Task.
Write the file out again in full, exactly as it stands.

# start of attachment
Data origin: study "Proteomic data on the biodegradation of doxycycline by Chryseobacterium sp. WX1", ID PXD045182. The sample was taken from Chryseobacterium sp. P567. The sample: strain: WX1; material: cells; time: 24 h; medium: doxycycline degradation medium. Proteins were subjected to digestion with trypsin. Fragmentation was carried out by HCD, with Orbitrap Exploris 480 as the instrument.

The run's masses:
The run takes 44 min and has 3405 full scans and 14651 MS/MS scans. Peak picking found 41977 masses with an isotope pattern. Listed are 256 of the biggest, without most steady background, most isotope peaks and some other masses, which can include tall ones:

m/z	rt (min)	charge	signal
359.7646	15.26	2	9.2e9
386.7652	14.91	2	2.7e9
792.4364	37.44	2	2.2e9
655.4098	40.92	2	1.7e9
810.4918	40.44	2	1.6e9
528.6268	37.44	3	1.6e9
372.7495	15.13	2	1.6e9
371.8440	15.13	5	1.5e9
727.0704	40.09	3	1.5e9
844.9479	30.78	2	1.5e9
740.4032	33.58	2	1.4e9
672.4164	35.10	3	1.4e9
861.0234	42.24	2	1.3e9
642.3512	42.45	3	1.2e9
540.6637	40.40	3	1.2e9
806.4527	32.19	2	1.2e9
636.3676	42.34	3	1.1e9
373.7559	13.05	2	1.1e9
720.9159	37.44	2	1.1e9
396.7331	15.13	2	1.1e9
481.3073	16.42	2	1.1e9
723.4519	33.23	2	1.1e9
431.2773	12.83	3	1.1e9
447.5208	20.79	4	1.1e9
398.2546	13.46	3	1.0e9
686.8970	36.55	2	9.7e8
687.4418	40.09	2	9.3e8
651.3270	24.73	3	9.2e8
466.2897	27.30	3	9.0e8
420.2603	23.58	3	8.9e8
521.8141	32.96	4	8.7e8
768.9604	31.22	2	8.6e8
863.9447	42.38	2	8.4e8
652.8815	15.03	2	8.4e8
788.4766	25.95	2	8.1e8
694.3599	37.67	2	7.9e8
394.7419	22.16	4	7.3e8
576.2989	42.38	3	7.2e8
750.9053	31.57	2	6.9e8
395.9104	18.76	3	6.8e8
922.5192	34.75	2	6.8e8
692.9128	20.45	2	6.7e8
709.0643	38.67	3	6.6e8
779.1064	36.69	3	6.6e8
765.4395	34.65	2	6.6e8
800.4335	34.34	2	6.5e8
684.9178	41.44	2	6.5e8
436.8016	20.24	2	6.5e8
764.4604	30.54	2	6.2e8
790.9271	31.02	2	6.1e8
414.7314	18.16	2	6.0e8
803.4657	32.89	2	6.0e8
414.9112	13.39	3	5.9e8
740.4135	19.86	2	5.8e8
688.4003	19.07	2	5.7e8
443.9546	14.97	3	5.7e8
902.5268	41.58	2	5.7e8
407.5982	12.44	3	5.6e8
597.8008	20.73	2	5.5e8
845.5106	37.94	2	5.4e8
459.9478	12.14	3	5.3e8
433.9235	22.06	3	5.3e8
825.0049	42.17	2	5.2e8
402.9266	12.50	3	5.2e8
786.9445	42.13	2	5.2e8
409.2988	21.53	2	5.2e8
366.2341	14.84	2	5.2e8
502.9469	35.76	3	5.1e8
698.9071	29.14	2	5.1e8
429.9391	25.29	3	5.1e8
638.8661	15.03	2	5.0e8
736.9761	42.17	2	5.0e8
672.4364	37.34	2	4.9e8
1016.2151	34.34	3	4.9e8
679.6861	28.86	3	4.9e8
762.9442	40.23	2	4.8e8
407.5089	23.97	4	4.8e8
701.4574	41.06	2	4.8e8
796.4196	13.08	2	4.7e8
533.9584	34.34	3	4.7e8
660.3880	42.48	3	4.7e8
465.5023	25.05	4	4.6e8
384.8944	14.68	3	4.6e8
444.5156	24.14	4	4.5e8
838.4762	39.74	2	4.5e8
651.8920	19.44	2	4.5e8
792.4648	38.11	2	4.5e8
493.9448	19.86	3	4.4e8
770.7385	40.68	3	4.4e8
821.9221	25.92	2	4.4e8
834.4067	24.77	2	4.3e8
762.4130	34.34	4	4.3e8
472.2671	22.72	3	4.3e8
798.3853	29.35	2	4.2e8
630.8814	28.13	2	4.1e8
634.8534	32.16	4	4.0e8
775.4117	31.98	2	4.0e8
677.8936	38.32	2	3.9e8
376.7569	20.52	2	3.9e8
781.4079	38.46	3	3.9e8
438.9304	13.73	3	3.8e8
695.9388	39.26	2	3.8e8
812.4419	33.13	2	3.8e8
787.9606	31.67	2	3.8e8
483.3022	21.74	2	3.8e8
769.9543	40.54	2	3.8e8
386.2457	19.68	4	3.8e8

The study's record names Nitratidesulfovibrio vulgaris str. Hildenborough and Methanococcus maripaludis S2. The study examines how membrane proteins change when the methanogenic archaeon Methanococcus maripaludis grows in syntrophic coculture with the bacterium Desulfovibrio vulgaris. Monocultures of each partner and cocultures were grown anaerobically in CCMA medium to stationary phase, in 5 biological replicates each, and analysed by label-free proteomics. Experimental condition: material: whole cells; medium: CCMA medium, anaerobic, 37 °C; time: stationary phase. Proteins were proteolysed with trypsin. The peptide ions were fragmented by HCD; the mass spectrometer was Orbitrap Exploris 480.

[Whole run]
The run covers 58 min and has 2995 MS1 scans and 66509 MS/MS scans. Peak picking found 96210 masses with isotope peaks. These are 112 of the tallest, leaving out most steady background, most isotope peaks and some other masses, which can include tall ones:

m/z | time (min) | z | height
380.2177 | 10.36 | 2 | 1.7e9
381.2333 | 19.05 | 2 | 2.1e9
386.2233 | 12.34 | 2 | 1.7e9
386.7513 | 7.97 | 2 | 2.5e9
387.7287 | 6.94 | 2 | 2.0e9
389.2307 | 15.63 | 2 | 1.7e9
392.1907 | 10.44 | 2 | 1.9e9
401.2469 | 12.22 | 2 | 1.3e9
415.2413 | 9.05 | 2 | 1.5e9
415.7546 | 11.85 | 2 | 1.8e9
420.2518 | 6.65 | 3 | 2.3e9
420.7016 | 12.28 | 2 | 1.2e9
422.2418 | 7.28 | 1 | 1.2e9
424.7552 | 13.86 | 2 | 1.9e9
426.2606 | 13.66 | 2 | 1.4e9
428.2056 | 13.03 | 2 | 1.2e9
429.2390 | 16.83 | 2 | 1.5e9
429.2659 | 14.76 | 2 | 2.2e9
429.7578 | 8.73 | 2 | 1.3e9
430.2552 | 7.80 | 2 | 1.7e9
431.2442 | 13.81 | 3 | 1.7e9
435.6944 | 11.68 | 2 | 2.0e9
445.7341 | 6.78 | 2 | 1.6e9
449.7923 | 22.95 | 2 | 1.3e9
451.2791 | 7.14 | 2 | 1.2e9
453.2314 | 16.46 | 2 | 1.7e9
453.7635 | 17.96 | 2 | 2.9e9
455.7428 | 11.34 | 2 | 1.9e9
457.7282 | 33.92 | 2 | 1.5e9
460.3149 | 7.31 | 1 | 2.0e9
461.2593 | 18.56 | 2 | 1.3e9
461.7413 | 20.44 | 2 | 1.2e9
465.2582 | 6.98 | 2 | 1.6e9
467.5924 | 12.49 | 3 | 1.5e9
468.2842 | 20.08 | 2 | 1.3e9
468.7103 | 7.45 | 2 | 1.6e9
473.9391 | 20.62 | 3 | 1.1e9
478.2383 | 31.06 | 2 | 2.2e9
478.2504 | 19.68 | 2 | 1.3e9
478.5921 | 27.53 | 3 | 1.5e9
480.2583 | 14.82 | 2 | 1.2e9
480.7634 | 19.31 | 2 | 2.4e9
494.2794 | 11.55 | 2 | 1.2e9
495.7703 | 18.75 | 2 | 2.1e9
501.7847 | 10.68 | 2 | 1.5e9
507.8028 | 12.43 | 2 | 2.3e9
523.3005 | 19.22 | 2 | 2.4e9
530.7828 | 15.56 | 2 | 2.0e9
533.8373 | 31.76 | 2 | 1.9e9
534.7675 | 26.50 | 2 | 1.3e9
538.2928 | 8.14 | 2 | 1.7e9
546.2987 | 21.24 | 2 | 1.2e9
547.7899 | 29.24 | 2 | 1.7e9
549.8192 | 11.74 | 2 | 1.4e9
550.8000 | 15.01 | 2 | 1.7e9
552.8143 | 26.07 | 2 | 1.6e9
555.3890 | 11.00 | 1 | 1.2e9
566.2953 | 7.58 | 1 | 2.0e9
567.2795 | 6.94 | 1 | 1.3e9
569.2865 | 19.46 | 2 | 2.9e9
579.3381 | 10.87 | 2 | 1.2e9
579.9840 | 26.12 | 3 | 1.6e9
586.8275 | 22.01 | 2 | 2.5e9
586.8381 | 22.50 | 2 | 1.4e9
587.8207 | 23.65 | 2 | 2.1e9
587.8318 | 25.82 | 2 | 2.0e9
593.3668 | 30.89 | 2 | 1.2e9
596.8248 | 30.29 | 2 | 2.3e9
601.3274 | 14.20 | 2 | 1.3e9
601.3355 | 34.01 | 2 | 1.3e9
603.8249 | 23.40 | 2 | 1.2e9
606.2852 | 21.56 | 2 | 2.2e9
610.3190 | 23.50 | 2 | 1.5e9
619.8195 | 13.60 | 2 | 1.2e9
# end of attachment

Data origin: study "Proteomic data on the biodegradation of doxycycline by Chryseobacterium sp. WX1", ID PXD045182. The sample was taken from Chryseobacterium sp. P567. The sample: strain: WX1; material: cells; time: 24 h; medium: doxycycline degradation medium. Proteins were subjected to digestion with trypsin. Fragmentation was carried out by HCD, with Orbitrap Exploris 480 as the instrument.

The run's masses:
The run takes 44 min and has 3405 full scans and 14651 MS/MS scans. Peak picking found 41977 masses with an isotope pattern. Listed are 256 of the biggest, without most steady background, most isotope peaks and some other masses, which can include tall ones:

m/z	rt (min)	charge	signal
359.7646	15.26	2	9.2e9
386.7652	14.91	2	2.7e9
792.4364	37.44	2	2.2e9
655.4098	40.92	2	1.7e9
810.4918	40.44	2	1.6e9
528.6268	37.44	3	1.6e9
372.7495	15.13	2	1.6e9
371.8440	15.13	5	1.5e9
727.0704	40.09	3	1.5e9
844.9479	30.78	2	1.5e9
740.4032	33.58	2	1.4e9
672.4164	35.10	3	1.4e9
861.0234	42.24	2	1.3e9
642.3512	42.45	3	1.2e9
540.6637	40.40	3	1.2e9
806.4527	32.19	2	1.2e9
636.3676	42.34	3	1.1e9
373.7559	13.05	2	1.1e9
720.9159	37.44	2	1.1e9
396.7331	15.13	2	1.1e9
481.3073	16.42	2	1.1e9
723.4519	33.23	2	1.1e9
431.2773	12.83	3	1.1e9
447.5208	20.79	4	1.1e9
398.2546	13.46	3	1.0e9
686.8970	36.55	2	9.7e8
687.4418	40.09	2	9.3e8
651.3270	24.73	3	9.2e8
466.2897	27.30	3	9.0e8
420.2603	23.58	3	8.9e8
521.8141	32.96	4	8.7e8
768.9604	31.22	2	8.6e8
863.9447	42.38	2	8.4e8
652.8815	15.03	2	8.4e8
788.4766	25.95	2	8.1e8
694.3599	37.67	2	7.9e8
394.7419	22.16	4	7.3e8
576.2989	42.38	3	7.2e8
750.9053	31.57	2	6.9e8
395.9104	18.76	3	6.8e8
922.5192	34.75	2	6.8e8
692.9128	20.45	2	6.7e8
709.0643	38.67	3	6.6e8
779.1064	36.69	3	6.6e8
765.4395	34.65	2	6.6e8
800.4335	34.34	2	6.5e8
684.9178	41.44	2	6.5e8
436.8016	20.24	2	6.5e8
764.4604	30.54	2	6.2e8
790.9271	31.02	2	6.1e8
414.7314	18.16	2	6.0e8
803.4657	32.89	2	6.0e8
414.9112	13.39	3	5.9e8
740.4135	19.86	2	5.8e8
688.4003	19.07	2	5.7e8
443.9546	14.97	3	5.7e8
902.5268	41.58	2	5.7e8
407.5982	12.44	3	5.6e8
597.8008	20.73	2	5.5e8
845.5106	37.94	2	5.4e8
459.9478	12.14	3	5.3e8
433.9235	22.06	3	5.3e8
825.0049	42.17	2	5.2e8
402.9266	12.50	3	5.2e8
786.9445	42.13	2	5.2e8
409.2988	21.53	2	5.2e8
366.2341	14.84	2	5.2e8
502.9469	35.76	3	5.1e8
698.9071	29.14	2	5.1e8
429.9391	25.29	3	5.1e8
638.8661	15.03	2	5.0e8
736.9761	42.17	2	5.0e8
672.4364	37.34	2	4.9e8
1016.2151	34.34	3	4.9e8
679.6861	28.86	3	4.9e8
762.9442	40.23	2	4.8e8
407.5089	23.97	4	4.8e8
701.4574	41.06	2	4.8e8
796.4196	13.08	2	4.7e8
533.9584	34.34	3	4.7e8
660.3880	42.48	3	4.7e8
465.5023	25.05	4	4.6e8
384.8944	14.68	3	4.6e8
444.5156	24.14	4	4.5e8
838.4762	39.74	2	4.5e8
651.8920	19.44	2	4.5e8
792.4648	38.11	2	4.5e8
493.9448	19.86	3	4.4e8
770.7385	40.68	3	4.4e8
821.9221	25.92	2	4.4e8
834.4067	24.77	2	4.3e8
762.4130	34.34	4	4.3e8
472.2671	22.72	3	4.3e8
798.3853	29.35	2	4.2e8
630.8814	28.13	2	4.1e8
634.8534	32.16	4	4.0e8
775.4117	31.98	2	4.0e8
677.8936	38.32	2	3.9e8
376.7569	20.52	2	3.9e8
781.4079	38.46	3	3.9e8
438.9304	13.73	3	3.8e8
695.9388	39.26	2	3.8e8
812.4419	33.13	2	3.8e8
787.9606	31.67	2	3.8e8
483.3022	21.74	2	3.8e8
769.9543	40.54	2	3.8e8
386.2457	19.68	4	3.8e8

The study's record names Nitratidesulfovibrio vulgaris str. Hildenborough and Methanococcus maripaludis S2. The study examines how membrane proteins change when the methanogenic archaeon Methanococcus maripaludis grows in syntrophic coculture with the bacterium Desulfovibrio vulgaris. Monocultures of each partner and cocultures were grown anaerobically in CCMA medium to stationary phase, in 5 biological replicates each, and analysed by label-free proteomics. Experimental condition: material: whole cells; medium: CCMA medium, anaerobic, 37 °C; time: stationary phase. Proteins were proteolysed with trypsin. The peptide ions were fragmented by HCD; the mass spectrometer was Orbitrap Exploris 480.

[Whole run]
The run covers 58 min and has 2995 MS1 scans and 66509 MS/MS scans. Peak picking found 96210 masses with isotope peaks. These are 112 of the tallest, leaving out most steady background, most isotope peaks and some other masses, which can include tall ones:

m/z | time (min) | z | height
380.2177 | 10.36 | 2 | 1.7e9
381.2333 | 19.05 | 2 | 2.1e9
386.2233 | 12.34 | 2 | 1.7e9
386.7513 | 7.97 | 2 | 2.5e9
387.7287 | 6.94 | 2 | 2.0e9
389.2307 | 15.63 | 2 | 1.7e9
392.1907 | 10.44 | 2 | 1.9e9
401.2469 | 12.22 | 2 | 1.3e9
415.2413 | 9.05 | 2 | 1.5e9
415.7546 | 11.85 | 2 | 1.8e9
420.2518 | 6.65 | 3 | 2.3e9
420.7016 | 12.28 | 2 | 1.2e9
422.2418 | 7.28 | 1 | 1.2e9
424.7552 | 13.86 | 2 | 1.9e9
426.2606 | 13.66 | 2 | 1.4e9
428.2056 | 13.03 | 2 | 1.2e9
429.2390 | 16.83 | 2 | 1.5e9
429.2659 | 14.76 | 2 | 2.2e9
429.7578 | 8.73 | 2 | 1.3e9
430.2552 | 7.80 | 2 | 1.7e9
431.2442 | 13.81 | 3 | 1.7e9
435.6944 | 11.68 | 2 | 2.0e9
445.7341 | 6.78 | 2 | 1.6e9
449.7923 | 22.95 | 2 | 1.3e9
451.2791 | 7.14 | 2 | 1.2e9
453.2314 | 16.46 | 2 | 1.7e9
453.7635 | 17.96 | 2 | 2.9e9
455.7428 | 11.34 | 2 | 1.9e9
457.7282 | 33.92 | 2 | 1.5e9
460.3149 | 7.31 | 1 | 2.0e9
461.2593 | 18.56 | 2 | 1.3e9
461.7413 | 20.44 | 2 | 1.2e9
465.2582 | 6.98 | 2 | 1.6e9
467.5924 | 12.49 | 3 | 1.5e9
468.2842 | 20.08 | 2 | 1.3e9
468.7103 | 7.45 | 2 | 1.6e9
473.9391 | 20.62 | 3 | 1.1e9
478.2383 | 31.06 | 2 | 2.2e9
478.2504 | 19.68 | 2 | 1.3e9
478.5921 | 27.53 | 3 | 1.5e9
480.2583 | 14.82 | 2 | 1.2e9
480.7634 | 19.31 | 2 | 2.4e9
494.2794 | 11.55 | 2 | 1.2e9
495.7703 | 18.75 | 2 | 2.1e9
501.7847 | 10.68 | 2 | 1.5e9
507.8028 | 12.43 | 2 | 2.3e9
523.3005 | 19.22 | 2 | 2.4e9
530.7828 | 15.56 | 2 | 2.0e9
533.8373 | 31.76 | 2 | 1.9e9
534.7675 | 26.50 | 2 | 1.3e9
538.2928 | 8.14 | 2 | 1.7e9
546.2987 | 21.24 | 2 | 1.2e9
547.7899 | 29.24 | 2 | 1.7e9
549.8192 | 11.74 | 2 | 1.4e9
550.8000 | 15.01 | 2 | 1.7e9
552.8143 | 26.07 | 2 | 1.6e9
555.3890 | 11.00 | 1 | 1.2e9
566.2953 | 7.58 | 1 | 2.0e9
567.2795 | 6.94 | 1 | 1.3e9
569.2865 | 19.46 | 2 | 2.9e9
579.3381 | 10.87 | 2 | 1.2e9
579.9840 | 26.12 | 3 | 1.6e9
586.8275 | 22.01 | 2 | 2.5e9
586.8381 | 22.50 | 2 | 1.4e9
587.8207 | 23.65 | 2 | 2.1e9
587.8318 | 25.82 | 2 | 2.0e9
593.3668 | 30.89 | 2 | 1.2e9
596.8248 | 30.29 | 2 | 2.3e9
601.3274 | 14.20 | 2 | 1.3e9
601.3355 | 34.01 | 2 | 1.3e9
603.8249 | 23.40 | 2 | 1.2e9
606.2852 | 21.56 | 2 | 2.2e9
610.3190 | 23.50 | 2 | 1.5e9
619.8195 | 13.60 | 2 | 1.2e9